Travel tips – Air travel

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Long-haul air travel, especially economy / tourist / pack-em-in class, can get very uncomfortable and boring. In an attempt to alleviate some of these drawbacks, we hope that some of the following may help you:

  • wear the most comfortable clothes you have. Forget about “ dressing up ” to travel – those days were gone decades ago. Comfort is the key.
  • Once on board, take off your shoes and put on an extra pair of socks. Put on your shoes a few minutes before you land.
  • Get rid of or loosen the belts to stop restricting blood flow.
  • Download and print maps of all the airports you will be using. Some airports are a nightmare to get your bearings. These can also take a bit of the boredom out of a trip. Study the map of the airport where you will land.
  • To avoid waiting at the airport if a flight is delayed, call the airline to confirm take-off times.
  • Check in at least 2 hours in advance. There is always a chance that you will be “pushed around” if you are late in the line.
  • Check your baggage allowance (hand baggage and storage) and make sure you are not finished as this can cause delays or you may even have to leave some of your belongings. This is a real problem that you should not ignore. A few years ago I was on a flight from Singapore to Moscow with an allowance of 30 kg, but on the flight from Moscow to London the allowance was only 20 kg on the same airline. It was either to pay US $ 50 per kg more than the allowance or to leave things behind. I was traveling very light and only had about 7 kg on me. I helped the other passengers as best I could by carrying extra things, but some had to leave things behind. The women were crying (you had to leave a nice pram and other personal effects). Be careful!
  • If your flight is canceled, don’t rush to the counter as everyone will and it may take a while before you can discuss the alternatives with a member of staff, call your travel agent or the airline instead. So make sure you have contact details for all the airlines you will be flying with (you should be able to find them on your e-tickets you have – right?).
  • Be aware that there is a good chance that you will be “ bumped ” – not be allowed, for whatever reason the airline chooses, to take the flight. If this happens, usually because the airline has overbooked the flight to make sure it is full, the airline will normally offer free accommodation until you can catch the next available flight and / or offer you a bonus of some type such as an upgrade. . If they don’t offer anything, ask!
  • If a flight is delayed by a “force majeure” – ie. Bad weather, terrorist attack, security problem, etc., the airline considers “your problem” and not theirs. So no free hosting or special offers. This is sometimes how you need to keep your cool, make sure you have a place where you can sit comfortably and maybe even sleep and make sure you have snacks and water on. you.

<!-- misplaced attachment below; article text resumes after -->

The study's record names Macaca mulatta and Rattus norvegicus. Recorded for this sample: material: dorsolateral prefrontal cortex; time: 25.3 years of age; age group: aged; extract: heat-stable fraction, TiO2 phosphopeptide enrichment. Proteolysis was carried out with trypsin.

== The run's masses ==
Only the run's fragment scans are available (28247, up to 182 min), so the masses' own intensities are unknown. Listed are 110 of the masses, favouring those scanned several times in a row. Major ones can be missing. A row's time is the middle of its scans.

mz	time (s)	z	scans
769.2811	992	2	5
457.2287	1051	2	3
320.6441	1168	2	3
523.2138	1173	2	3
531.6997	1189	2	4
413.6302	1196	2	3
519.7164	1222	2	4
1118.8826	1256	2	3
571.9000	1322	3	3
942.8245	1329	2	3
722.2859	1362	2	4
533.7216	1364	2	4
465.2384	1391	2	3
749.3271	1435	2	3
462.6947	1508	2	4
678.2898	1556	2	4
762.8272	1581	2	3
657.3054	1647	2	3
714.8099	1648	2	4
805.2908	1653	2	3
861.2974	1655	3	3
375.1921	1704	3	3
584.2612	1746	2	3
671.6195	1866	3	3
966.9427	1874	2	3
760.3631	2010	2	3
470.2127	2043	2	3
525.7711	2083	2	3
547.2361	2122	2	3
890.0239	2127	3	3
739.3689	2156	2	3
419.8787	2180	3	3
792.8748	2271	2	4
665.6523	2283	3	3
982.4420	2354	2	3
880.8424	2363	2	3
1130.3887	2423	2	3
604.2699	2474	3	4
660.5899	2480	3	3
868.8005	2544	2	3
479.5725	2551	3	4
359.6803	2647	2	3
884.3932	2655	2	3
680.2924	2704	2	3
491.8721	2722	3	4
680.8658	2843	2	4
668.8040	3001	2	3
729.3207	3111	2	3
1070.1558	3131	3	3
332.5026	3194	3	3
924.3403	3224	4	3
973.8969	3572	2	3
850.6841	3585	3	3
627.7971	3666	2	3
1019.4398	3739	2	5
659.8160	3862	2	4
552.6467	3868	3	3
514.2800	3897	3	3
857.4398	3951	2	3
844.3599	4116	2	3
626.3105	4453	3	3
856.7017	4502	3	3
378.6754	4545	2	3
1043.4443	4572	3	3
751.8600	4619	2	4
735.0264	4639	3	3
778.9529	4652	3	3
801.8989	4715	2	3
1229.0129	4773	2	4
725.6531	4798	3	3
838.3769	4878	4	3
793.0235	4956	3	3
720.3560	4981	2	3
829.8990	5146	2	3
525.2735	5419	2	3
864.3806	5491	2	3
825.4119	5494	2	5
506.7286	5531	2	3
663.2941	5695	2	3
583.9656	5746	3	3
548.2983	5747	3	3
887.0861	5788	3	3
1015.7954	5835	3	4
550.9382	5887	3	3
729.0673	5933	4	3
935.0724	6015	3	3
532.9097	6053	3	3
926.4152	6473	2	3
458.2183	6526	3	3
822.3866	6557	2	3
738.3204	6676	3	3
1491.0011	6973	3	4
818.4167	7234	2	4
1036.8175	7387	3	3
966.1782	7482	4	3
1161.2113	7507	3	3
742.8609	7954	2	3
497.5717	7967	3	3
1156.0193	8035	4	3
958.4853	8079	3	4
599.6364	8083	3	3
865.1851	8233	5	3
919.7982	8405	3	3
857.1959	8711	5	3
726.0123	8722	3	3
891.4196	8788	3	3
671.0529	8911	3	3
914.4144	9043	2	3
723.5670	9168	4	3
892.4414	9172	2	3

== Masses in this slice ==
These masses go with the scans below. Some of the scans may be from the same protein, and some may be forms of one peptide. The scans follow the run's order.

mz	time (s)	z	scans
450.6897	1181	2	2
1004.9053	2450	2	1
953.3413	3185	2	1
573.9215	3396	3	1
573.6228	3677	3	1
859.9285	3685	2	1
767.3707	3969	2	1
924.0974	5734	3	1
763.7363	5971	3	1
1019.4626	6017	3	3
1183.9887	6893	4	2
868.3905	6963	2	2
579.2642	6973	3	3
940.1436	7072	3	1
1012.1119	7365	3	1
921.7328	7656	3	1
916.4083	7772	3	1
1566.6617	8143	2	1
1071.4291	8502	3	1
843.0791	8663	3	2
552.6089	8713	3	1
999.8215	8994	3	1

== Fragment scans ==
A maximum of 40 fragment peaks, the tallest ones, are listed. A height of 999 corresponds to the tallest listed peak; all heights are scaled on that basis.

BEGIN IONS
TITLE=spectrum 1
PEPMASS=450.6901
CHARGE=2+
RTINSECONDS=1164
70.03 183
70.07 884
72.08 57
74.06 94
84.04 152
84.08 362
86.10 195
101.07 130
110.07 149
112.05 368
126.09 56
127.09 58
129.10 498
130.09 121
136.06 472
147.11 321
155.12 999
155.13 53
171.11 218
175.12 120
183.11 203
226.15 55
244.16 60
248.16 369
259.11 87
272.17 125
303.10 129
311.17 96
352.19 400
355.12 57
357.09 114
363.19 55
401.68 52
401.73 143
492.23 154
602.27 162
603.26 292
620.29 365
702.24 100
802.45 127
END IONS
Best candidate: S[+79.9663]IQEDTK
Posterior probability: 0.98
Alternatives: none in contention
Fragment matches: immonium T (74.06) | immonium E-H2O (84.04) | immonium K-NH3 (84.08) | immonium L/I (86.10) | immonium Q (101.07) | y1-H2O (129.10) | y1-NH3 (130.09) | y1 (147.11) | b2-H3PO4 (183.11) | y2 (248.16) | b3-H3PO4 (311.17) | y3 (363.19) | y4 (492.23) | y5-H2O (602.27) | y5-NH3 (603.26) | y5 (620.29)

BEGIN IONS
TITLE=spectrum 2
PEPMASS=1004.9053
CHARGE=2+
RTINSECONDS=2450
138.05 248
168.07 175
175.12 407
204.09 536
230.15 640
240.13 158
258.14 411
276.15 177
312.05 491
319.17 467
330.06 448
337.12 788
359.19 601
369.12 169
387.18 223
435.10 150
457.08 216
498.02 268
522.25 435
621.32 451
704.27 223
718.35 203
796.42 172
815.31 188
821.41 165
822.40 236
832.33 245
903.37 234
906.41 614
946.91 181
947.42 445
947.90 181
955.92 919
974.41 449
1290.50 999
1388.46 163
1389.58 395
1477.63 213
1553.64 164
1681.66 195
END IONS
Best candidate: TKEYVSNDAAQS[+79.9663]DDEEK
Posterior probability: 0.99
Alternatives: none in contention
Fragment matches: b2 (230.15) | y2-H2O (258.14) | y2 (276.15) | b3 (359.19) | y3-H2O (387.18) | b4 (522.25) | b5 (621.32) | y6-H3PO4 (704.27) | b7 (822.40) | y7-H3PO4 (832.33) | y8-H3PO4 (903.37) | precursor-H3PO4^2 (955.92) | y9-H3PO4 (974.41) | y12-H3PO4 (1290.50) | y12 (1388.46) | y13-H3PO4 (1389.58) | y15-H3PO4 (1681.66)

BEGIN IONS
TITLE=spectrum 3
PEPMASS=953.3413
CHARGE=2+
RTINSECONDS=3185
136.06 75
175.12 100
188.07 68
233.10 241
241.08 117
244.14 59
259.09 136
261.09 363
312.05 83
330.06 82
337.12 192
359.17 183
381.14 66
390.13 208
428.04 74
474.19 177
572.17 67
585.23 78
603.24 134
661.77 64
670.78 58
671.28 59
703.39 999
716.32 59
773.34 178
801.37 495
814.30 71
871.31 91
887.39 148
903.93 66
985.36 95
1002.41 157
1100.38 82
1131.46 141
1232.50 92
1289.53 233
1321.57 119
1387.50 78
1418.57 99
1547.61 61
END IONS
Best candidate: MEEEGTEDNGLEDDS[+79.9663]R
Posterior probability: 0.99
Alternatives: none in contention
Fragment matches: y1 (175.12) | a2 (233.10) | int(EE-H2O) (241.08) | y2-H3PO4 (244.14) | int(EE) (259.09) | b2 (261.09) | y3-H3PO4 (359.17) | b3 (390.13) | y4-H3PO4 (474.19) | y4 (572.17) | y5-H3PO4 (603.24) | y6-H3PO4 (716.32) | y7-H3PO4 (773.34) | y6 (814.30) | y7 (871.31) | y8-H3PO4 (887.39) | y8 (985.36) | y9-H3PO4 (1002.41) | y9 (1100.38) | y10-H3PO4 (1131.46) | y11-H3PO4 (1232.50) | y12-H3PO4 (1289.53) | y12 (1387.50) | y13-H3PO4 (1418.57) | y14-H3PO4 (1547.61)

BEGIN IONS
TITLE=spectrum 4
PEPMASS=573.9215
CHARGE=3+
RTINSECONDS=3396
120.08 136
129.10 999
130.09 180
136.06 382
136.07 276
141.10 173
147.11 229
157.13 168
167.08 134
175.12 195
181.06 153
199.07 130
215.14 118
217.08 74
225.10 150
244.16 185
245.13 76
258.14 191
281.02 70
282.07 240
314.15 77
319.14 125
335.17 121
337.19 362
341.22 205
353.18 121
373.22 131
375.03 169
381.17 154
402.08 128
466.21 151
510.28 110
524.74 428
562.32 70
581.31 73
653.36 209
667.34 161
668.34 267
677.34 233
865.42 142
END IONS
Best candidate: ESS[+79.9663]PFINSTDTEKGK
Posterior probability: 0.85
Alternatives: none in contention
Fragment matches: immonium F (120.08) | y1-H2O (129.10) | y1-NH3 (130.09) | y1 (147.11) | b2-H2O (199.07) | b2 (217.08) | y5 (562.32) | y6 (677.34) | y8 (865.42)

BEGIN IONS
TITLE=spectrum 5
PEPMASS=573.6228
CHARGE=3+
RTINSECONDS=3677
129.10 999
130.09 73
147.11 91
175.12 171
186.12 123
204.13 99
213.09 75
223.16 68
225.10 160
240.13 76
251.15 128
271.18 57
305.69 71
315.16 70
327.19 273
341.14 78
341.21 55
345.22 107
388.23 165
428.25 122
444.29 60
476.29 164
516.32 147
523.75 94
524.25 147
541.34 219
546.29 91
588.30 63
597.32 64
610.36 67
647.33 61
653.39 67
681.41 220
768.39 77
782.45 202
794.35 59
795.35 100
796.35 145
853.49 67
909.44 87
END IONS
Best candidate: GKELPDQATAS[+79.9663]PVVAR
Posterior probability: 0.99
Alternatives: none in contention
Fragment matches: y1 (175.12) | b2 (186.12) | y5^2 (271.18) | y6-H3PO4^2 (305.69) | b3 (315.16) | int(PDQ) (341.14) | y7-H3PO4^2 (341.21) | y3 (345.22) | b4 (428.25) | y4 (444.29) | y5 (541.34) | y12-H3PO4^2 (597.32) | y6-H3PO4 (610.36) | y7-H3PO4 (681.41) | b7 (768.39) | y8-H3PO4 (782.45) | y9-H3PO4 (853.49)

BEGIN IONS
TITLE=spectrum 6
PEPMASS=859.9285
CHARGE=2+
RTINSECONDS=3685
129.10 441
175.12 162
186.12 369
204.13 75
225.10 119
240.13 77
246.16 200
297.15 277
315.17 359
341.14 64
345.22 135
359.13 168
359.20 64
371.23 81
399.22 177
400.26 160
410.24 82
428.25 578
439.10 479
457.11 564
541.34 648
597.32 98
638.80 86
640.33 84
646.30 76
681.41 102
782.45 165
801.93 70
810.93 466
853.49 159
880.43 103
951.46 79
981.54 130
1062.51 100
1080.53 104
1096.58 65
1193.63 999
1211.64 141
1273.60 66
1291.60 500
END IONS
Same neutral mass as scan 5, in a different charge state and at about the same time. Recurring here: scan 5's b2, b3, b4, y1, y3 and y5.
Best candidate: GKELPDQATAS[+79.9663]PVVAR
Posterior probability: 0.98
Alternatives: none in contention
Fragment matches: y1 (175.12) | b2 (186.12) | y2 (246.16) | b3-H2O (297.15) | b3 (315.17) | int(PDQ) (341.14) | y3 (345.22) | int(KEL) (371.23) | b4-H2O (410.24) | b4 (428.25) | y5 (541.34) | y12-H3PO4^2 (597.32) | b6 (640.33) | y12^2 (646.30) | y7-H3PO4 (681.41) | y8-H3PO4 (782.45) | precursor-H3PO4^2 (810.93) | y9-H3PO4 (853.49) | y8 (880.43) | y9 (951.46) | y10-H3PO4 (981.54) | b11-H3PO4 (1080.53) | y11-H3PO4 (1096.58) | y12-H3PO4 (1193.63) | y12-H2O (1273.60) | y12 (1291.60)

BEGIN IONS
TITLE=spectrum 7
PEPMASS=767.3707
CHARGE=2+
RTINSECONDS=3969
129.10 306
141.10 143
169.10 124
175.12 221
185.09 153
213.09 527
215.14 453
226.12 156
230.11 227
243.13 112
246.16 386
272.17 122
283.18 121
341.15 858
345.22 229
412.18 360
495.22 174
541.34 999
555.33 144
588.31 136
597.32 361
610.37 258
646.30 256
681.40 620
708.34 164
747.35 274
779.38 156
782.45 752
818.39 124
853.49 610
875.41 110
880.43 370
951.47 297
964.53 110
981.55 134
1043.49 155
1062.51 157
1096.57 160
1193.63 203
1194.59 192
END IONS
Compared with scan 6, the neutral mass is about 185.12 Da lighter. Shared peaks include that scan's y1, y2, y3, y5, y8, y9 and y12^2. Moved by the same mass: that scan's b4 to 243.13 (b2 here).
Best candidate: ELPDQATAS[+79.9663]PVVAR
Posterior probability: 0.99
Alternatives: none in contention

• If you want the best seat available, ask for a bulkhead or exit seat. These have more legroom and are usually the last to be allocated. So when you check in, ask for one. Another reason to arrive early! Note: You may need to look fit and healthy, because in an emergency you may need to open an emergency exit.
  • Stuck at the airport while waiting for the next flight. Check to see if you can enter the airline executive lounge. Many airlines will allow you in if you pay a small fee and appear tidy.
  • Drink plenty of water during the flight. Air conditioning draws moisture from the air and you can get dehydrated quite quickly.
  • If you want to maintain that great tan, be sure to cover yourself with a moisturizer as the dry air can simply flake off all your hard work and leave you looking as pale as when you started your vacation.
  • Do not buy bottled water at airports because it will cost you a lot of money. Get a cup with a lid to sip on. Airport restaurants normally fill it with ice water for free, and flight attendants will be happy to fill it during the flight.
  • Lubricate the contacts regularly during a flight as dry air can cause you problems. Or get rid of the lenses and put on your glasses for the duration of the flight.
  • Ear pain when landing (the most common) or taking off can be a real problem for some people. To get relief, chew something or block your nose with your fingers and blow into your mouth (as if you are trying to sound a trumpet) as loud as you can – if you feel the air rushing into your ears, it works. Keep blowing until the pressure is equal.
  • Walk as much as you can during the flight. It helps maintain blood flow, stops edemia (water build-up in the feet that can cause swelling), and also greatly reduces the life-threatening problems of deep vein thrombosis (DVT).
  • Don’t joke about guns or bombs. This is illegal and may see you in prison for a long stay.
  • Earplugs can be helpful in cutting out the noise of that crying child in the next row or just helping you fall asleep.
  • A small inflatable neck support can help you sleep if you normally have problems.
  • Go to the bathroom just before you land. Brush your teeth, wash your face, and see if you can empty your bladder. If you are using makeup, apply a little. This will help you feel much better and more relaxed when you land.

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